Article by Kama Shockey, Marine Corps Spouse
There are so many decisions I’ve made in my role as a military spouse that were easy, no-brainer choices to make. Marrying my Marine was one of them. Having our daughter was another. Following my husband on a PCS from the pristine beaches of Hawaii to the arid desert was a little bit harder. Still, everything made sense and followed in the natural order of a military life.
So, as I found myself 42 (yes, 42) job applications later, still unemployed in our current duty station with a husband I had seen for only four out of 18 months, I began to question my sanity.
I kept busy and stimulated by volunteering as a L.I.N.K.S. mentor and running coach for the spouses of my battalion. But I was far from living the life I had imagined myself leading.
I was writing for fun, a hobby since I was in grade school, but was without anyone to read my work, to make me a better writer. My daughter was, and is, a source of great joy for me, but she could hardly debate politics, discuss literary pieces over a glass of wine, or even critique my short stories. She is 3, and is more interested in the goings-on in Dora’s world than her mother’s.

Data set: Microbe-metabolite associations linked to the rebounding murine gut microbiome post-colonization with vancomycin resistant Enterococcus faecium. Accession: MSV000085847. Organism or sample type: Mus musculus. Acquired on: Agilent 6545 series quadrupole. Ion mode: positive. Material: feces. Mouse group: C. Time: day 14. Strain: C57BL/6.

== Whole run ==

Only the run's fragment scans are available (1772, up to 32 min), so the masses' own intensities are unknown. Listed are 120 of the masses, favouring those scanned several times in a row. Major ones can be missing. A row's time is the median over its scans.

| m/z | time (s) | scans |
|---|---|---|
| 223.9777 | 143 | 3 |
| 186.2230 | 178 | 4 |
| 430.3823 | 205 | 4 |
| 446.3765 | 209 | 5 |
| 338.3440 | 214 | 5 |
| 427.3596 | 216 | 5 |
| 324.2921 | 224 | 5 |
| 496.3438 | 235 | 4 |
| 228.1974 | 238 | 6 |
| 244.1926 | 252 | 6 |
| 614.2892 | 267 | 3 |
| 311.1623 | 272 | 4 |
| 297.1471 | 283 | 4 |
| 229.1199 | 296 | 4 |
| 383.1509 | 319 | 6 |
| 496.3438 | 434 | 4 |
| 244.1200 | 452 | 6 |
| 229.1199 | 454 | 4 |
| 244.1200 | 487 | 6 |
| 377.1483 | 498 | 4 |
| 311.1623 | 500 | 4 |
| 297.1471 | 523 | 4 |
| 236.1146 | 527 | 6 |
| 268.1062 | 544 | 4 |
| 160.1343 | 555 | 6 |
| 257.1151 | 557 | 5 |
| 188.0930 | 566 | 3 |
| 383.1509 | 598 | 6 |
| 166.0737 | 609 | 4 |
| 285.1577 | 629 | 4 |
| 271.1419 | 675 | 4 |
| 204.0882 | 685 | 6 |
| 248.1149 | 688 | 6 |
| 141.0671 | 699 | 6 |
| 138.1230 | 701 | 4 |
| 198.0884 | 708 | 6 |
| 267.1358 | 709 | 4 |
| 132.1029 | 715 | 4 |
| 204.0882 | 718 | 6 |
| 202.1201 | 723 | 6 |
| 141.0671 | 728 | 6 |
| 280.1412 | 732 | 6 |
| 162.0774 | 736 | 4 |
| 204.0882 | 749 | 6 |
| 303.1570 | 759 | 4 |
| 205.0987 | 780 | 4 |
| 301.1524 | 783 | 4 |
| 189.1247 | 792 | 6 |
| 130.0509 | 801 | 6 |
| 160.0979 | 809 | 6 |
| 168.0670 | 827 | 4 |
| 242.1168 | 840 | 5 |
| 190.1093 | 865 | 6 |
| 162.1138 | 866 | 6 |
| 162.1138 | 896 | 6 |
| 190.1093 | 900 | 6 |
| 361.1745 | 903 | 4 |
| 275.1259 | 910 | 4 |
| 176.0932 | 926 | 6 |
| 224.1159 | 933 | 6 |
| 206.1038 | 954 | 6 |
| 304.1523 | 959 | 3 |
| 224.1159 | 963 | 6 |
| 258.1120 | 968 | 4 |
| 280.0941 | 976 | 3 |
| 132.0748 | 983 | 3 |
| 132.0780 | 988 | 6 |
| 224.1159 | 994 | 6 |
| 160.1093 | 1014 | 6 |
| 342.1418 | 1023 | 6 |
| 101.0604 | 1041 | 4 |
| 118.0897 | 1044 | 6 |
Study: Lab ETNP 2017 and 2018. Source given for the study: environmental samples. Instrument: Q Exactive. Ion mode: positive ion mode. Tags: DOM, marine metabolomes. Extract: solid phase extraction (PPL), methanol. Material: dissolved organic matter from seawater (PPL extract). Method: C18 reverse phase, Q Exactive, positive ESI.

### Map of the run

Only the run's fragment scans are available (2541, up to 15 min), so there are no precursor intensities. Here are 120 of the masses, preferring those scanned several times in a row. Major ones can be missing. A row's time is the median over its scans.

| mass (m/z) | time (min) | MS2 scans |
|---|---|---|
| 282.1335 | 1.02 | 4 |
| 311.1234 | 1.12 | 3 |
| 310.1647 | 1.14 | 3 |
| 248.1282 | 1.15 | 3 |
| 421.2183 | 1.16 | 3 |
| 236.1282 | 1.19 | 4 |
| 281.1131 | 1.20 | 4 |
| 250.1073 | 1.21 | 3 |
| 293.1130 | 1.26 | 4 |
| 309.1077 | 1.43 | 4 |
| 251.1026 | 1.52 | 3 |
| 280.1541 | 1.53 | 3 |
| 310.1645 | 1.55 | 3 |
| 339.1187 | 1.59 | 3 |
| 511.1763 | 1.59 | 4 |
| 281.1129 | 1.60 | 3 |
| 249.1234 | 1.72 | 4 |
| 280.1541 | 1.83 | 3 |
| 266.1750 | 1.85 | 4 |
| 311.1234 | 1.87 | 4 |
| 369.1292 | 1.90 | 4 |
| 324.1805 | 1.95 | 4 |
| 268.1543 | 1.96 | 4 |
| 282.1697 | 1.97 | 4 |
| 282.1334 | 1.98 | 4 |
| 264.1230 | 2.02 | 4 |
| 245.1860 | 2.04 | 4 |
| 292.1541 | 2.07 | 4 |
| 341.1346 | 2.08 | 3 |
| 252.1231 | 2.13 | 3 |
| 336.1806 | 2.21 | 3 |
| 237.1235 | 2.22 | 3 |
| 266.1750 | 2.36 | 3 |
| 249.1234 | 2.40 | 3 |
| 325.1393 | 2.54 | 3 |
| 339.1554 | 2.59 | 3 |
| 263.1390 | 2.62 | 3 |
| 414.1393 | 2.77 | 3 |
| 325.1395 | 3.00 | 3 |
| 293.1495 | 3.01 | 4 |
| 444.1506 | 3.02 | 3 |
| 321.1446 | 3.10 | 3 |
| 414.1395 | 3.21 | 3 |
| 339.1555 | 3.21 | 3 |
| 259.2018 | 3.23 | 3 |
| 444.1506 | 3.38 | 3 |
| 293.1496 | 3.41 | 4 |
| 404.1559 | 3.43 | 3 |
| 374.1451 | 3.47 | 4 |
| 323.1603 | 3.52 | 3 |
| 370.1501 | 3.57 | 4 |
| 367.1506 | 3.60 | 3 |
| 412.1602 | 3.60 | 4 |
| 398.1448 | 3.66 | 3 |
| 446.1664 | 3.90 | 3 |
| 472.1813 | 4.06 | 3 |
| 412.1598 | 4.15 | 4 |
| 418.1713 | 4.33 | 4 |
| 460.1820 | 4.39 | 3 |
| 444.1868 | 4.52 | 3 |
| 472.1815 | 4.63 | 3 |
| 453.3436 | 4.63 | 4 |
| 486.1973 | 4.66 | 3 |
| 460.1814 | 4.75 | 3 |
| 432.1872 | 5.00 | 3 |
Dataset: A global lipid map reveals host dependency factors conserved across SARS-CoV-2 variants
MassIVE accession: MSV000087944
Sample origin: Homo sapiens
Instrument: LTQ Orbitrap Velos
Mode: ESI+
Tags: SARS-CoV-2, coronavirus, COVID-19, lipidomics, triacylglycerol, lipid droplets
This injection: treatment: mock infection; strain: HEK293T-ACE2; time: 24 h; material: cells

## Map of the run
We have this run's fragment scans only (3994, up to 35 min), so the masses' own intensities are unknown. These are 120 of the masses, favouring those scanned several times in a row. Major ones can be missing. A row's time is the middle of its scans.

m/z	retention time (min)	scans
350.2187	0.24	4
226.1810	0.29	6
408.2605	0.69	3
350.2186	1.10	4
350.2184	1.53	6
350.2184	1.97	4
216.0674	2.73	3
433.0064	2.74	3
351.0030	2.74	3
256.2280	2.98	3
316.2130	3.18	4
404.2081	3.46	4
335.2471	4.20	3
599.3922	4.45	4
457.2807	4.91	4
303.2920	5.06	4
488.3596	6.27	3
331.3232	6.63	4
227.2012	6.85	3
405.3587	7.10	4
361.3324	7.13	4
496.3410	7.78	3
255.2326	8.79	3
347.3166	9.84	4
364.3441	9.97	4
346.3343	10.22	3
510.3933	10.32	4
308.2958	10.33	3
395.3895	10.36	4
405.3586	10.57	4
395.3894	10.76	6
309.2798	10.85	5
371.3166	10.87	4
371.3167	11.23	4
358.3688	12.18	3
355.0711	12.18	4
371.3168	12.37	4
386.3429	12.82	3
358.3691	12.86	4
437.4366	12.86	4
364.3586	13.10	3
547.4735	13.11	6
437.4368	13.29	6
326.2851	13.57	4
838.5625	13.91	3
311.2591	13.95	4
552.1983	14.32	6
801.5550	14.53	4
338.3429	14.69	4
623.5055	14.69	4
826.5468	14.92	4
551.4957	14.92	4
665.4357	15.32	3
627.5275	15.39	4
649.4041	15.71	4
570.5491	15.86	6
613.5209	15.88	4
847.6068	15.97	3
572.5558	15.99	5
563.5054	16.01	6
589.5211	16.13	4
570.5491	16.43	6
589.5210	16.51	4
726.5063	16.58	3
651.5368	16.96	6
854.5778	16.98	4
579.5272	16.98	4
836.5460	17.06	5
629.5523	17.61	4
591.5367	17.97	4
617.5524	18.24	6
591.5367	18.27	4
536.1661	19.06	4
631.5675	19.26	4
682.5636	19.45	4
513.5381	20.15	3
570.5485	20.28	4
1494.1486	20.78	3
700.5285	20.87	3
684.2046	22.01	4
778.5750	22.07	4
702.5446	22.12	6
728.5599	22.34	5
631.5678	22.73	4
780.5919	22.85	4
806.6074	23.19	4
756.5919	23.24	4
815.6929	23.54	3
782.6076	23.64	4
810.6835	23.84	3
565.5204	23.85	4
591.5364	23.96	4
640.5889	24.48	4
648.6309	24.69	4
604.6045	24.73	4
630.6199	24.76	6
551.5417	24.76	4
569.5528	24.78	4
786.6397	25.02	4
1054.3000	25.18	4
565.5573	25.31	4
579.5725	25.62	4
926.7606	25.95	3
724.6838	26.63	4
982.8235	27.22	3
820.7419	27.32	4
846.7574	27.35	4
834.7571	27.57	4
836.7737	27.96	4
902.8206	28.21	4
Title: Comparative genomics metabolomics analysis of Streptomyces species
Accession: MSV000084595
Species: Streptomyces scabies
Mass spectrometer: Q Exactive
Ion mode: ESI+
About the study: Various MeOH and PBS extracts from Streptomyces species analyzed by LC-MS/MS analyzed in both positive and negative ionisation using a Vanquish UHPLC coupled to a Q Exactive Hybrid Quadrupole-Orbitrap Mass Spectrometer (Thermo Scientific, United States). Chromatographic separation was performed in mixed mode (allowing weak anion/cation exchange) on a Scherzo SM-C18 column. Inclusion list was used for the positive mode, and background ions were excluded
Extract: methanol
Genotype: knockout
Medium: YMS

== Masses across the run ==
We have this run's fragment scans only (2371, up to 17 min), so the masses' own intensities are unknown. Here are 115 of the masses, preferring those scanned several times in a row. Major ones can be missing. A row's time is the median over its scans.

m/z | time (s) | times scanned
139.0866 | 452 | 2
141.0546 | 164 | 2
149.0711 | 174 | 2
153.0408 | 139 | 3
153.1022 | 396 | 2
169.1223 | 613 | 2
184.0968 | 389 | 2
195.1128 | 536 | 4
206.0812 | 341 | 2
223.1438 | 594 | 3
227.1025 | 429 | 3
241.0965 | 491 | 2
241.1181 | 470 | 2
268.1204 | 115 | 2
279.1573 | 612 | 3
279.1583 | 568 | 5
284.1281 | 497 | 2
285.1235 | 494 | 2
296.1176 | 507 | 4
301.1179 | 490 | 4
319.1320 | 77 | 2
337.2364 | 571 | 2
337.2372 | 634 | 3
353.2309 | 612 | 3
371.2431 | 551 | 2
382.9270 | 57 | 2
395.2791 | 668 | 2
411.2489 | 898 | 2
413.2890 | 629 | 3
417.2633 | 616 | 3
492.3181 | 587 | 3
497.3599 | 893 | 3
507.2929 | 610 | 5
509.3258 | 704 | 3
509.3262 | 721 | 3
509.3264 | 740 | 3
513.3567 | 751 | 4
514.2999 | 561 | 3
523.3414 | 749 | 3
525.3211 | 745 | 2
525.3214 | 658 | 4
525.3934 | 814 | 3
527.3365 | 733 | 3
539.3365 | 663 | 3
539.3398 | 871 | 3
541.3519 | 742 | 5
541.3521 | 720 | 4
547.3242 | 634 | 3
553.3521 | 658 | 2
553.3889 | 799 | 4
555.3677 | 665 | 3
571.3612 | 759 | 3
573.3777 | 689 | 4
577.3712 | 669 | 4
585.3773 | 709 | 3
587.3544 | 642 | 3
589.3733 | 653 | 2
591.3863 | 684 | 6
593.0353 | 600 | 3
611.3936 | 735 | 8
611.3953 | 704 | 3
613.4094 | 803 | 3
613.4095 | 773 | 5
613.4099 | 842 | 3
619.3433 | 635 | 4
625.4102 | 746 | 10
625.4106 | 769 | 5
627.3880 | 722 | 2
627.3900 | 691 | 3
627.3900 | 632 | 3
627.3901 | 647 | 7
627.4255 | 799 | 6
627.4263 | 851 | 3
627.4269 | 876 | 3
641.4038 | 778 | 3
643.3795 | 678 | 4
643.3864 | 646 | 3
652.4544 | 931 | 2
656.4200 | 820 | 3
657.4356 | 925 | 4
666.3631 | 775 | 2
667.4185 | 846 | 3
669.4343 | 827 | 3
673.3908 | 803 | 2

I don’t mind, but I was aching for a cerebral discussion that was two-sided.
THE SLOW BURN
I noticed a familiar pattern erupting … I would spend an hour (or two, or three) at the computer while Izzy was in school and would emerge from our local library or coffee shop refreshed and invigorated. And it wasn’t just the caffeine.
I began to seek out contests for my short stories and publication for my essays. Two came back accepted. I was elated. I began working on my lifelong dream of writing a full-length novel, and while I loved it, I also quickly realized I needed to master some of the smaller aspects of my craft.
Still, I was hooked. I knew what I wanted to do with my life, a decision that was less a strike of lightening, sudden and illuminating, as it was a slow burning candle, growing brighter with each moment I spent in the darkness.
I’d been so disappointed every time another job application went nowhere. And yet I never would have discovered this calling had I been hired at the on-base liquor store (one of my 42 applications).
After weighing my options, I decided to go back for my graduate degree in creative writing. This is where the hard decision came for me. It meant leaving my Marine as he deployed to move to another state, where he will follow me this time in two years when his contract is up.
It means only seeing each other on weekends and holidays. But he understands that it also means I get a chance to pursue my dreams alongside him chasing his. I know there are simpler options, like online classes and local colleges, but this is the best fit for us. Just because it is difficult doesn’t mean it is the wrong choice, and in fact, oftentimes the decisions stemming from adversity are better for us.
Believe it or not, the final shove that made me apply was an errant Facebook post on a friend’s wall: It won’t be easy, but it will be worth it.
I couldn’t agree more.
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